Certainly everything kicked off from Taksim Square’s one green space — the park, but as for why tens of thousands at first and then millions joined demonstrations in all the bigger Turkish cities, a deeper explanation is required.

First of all, the socio-economic situation must be evaluated. Turkey emerged stronger from a financial crisis in 2002, thanks largely to a series of factors which allowed the AKP, Erdogan's Justice and Development Party, to begin a process of development that in ten years brought Turkey to be the 17th country in the world in terms of GDP, to become a central element in the politics of the Middle East and a vital hub for the transport of oil and gas from central Asia to the Mediterranean and then on to Europe. The political stability of the new government, the stability of the Turkish lira, the relatively low cost of labour allowed considerable amounts of capital to engage in productive and speculative investment. The favourable situation for Turkish capitalism lasted into the first few years of the international crisis, but then came the fateful hitch in the proceedings.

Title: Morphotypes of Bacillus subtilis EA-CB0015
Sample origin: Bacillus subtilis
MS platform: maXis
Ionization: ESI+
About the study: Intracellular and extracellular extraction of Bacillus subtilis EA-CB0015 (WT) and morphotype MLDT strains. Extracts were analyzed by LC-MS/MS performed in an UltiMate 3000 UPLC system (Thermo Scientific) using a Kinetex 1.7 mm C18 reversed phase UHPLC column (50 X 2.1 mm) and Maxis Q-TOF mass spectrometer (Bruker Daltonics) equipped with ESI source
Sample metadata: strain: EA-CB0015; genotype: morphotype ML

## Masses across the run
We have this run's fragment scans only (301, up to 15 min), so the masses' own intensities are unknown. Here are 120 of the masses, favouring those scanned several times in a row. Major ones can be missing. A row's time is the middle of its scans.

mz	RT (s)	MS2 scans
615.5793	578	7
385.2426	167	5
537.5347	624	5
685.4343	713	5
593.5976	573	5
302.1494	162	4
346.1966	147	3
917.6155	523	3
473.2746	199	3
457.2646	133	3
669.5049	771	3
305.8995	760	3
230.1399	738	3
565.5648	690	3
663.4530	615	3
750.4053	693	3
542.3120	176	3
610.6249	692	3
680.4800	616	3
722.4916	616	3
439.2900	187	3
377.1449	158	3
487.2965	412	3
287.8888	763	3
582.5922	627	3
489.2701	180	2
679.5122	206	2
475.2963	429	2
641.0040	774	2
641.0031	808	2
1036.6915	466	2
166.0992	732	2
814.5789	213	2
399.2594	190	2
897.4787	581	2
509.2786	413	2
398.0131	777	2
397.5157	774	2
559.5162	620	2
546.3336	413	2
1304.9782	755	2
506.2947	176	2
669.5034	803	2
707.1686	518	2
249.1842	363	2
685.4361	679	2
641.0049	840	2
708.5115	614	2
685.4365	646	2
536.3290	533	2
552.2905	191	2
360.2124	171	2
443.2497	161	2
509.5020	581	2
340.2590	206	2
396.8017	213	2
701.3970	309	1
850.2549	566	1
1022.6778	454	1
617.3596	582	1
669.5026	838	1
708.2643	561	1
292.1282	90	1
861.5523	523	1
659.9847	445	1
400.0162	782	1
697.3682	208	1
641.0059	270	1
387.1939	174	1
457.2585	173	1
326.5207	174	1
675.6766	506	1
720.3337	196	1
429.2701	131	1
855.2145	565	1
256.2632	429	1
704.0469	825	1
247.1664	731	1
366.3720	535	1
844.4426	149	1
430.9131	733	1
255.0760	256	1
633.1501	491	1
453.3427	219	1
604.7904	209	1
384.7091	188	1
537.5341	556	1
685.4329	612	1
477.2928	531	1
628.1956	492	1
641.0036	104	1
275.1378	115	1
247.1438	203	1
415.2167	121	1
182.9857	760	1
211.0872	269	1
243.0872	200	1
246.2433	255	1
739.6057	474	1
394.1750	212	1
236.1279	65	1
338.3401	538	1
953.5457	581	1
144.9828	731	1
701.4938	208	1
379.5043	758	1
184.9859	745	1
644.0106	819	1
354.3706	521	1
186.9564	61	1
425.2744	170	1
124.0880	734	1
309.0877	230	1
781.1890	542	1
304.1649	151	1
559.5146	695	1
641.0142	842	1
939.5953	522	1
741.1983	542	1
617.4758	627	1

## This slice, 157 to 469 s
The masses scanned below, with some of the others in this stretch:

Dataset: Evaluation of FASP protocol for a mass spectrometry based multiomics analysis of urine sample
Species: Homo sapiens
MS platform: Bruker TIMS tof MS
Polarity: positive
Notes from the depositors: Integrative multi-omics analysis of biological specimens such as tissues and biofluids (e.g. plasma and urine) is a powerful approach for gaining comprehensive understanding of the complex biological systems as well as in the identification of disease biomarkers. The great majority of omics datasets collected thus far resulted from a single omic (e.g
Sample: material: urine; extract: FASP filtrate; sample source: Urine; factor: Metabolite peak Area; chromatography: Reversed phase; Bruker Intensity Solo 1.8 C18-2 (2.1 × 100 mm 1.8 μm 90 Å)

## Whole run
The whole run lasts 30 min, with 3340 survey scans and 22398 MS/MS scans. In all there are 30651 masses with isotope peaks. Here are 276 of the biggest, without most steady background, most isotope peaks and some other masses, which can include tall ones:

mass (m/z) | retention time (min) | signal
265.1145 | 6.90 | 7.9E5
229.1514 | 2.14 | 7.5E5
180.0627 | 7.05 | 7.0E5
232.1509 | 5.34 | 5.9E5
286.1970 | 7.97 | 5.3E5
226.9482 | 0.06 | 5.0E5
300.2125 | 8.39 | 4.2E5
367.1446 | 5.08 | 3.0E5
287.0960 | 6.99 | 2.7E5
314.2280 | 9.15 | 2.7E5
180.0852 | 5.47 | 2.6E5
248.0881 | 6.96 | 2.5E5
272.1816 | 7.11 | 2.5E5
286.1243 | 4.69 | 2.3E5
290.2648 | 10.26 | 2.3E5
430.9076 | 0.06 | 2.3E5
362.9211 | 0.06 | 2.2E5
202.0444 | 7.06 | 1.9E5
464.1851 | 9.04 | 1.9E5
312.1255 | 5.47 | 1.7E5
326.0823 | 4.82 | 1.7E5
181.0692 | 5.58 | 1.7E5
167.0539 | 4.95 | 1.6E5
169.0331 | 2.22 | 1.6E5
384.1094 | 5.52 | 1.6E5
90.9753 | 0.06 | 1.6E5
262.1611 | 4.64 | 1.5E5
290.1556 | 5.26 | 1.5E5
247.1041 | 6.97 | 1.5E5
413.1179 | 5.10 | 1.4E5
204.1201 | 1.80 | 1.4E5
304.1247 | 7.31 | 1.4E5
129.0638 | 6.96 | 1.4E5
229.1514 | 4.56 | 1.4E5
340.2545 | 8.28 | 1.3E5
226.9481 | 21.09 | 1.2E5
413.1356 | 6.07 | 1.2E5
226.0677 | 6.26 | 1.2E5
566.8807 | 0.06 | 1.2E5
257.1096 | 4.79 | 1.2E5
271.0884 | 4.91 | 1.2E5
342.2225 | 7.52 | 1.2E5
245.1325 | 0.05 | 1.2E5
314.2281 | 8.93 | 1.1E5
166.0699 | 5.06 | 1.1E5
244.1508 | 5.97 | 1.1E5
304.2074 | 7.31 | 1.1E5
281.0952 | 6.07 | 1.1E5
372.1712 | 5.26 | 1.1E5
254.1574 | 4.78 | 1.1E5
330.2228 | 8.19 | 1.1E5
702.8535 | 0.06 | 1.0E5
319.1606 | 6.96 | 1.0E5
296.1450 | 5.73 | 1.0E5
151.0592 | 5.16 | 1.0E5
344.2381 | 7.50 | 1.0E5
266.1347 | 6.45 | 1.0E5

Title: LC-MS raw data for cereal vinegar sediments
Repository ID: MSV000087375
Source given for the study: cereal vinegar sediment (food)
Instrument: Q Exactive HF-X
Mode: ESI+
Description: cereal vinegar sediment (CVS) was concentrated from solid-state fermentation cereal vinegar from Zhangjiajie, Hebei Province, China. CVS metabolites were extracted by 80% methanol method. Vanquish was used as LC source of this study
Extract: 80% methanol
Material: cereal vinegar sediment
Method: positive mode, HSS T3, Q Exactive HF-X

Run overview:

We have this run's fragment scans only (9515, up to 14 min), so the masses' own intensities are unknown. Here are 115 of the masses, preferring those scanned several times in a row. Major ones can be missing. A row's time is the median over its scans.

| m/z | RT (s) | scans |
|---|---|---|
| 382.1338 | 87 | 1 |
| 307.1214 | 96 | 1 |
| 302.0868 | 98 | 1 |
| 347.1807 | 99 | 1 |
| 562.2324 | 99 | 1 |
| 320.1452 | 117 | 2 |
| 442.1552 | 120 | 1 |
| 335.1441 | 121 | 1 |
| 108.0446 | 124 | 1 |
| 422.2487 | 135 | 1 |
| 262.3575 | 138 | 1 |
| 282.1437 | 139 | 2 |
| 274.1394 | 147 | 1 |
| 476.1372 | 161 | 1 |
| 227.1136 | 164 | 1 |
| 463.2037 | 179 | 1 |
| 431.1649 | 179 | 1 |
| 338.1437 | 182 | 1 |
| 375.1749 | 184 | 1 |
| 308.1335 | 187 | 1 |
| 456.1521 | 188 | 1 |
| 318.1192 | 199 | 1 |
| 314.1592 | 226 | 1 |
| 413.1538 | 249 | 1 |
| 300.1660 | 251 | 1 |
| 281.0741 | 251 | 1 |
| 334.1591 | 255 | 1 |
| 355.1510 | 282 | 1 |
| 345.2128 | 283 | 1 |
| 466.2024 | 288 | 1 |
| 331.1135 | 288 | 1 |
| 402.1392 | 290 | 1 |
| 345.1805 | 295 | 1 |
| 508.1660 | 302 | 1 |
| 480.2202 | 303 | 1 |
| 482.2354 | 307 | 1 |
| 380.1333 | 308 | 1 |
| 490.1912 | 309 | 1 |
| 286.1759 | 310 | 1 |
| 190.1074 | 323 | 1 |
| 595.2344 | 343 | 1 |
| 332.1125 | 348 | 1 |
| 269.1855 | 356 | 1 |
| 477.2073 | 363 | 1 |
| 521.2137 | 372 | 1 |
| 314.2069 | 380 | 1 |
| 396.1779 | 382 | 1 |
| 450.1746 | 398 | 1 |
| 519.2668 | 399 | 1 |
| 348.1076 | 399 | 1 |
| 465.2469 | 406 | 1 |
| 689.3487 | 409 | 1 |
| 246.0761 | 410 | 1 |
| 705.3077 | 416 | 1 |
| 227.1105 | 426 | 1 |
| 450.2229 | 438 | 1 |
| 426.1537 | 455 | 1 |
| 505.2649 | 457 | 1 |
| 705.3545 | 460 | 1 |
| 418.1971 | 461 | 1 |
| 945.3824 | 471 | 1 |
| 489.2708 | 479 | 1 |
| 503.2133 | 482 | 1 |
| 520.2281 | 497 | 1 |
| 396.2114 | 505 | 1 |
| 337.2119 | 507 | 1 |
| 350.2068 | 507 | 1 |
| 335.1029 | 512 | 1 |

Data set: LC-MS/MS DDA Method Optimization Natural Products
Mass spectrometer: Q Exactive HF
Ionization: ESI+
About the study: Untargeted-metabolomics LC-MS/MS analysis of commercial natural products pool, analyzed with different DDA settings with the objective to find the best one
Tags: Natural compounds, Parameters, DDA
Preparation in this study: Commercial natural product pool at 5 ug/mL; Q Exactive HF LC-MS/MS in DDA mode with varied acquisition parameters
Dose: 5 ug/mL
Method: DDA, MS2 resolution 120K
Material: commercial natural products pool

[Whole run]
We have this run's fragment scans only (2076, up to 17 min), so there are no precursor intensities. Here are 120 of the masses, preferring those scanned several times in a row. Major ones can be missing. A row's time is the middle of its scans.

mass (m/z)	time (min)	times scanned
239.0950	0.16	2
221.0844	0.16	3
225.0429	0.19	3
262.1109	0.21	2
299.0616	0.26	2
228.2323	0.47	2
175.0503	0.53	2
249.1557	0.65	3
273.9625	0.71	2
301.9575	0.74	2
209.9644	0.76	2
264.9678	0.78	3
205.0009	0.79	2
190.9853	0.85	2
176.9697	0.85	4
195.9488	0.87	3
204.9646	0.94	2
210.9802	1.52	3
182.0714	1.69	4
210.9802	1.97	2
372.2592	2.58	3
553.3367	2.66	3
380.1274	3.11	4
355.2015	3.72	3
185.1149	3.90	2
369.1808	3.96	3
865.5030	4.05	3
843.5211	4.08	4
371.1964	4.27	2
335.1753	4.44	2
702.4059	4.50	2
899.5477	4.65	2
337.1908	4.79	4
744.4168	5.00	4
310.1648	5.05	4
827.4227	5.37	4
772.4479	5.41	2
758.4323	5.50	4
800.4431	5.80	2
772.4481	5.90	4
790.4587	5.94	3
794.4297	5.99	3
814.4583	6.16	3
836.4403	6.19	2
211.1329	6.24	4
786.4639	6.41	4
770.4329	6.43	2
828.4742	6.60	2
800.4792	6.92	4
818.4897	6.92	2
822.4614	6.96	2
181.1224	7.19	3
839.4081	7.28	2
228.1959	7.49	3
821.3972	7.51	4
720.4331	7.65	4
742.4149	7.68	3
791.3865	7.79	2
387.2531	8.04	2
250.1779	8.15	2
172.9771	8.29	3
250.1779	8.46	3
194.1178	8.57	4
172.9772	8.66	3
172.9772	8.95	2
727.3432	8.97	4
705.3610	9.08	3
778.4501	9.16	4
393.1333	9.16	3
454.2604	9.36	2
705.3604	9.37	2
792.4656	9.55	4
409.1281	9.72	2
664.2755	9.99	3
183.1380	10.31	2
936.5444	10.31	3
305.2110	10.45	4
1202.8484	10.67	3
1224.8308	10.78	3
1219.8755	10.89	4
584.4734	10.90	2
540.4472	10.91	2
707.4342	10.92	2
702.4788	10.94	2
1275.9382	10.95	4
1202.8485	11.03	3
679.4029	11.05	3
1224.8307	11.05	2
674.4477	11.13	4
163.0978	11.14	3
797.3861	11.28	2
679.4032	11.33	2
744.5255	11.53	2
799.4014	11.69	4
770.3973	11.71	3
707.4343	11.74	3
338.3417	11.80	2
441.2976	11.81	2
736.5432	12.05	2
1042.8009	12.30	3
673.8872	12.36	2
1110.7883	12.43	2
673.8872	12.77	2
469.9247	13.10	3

The recapitalisation of the banks, which had allowed the first steps forward for Ankara’s economy, disintegrated as increasing speculative activity subtracted capital from industry. Despite the reorganisation of the labour force and the restructuring of leading sectors of the real economy, based on super-exploitation and insecurity, the economy began to suffer from the lack of internal funding, by the contraction in international demand. At the same time imports, especially of energy, continued at the same pace as before. In the public sector the leap forward led to an increase in the national debt equal to 100% of GDP. In turn this has led for a couple of years now, to cuts in health care and schools, while layoffs have begun in a range of petty bourgeois areas linked to the public sector, and last but not least, in the construction industry which was, and still is, the focus of some of the biggest speculation in the country.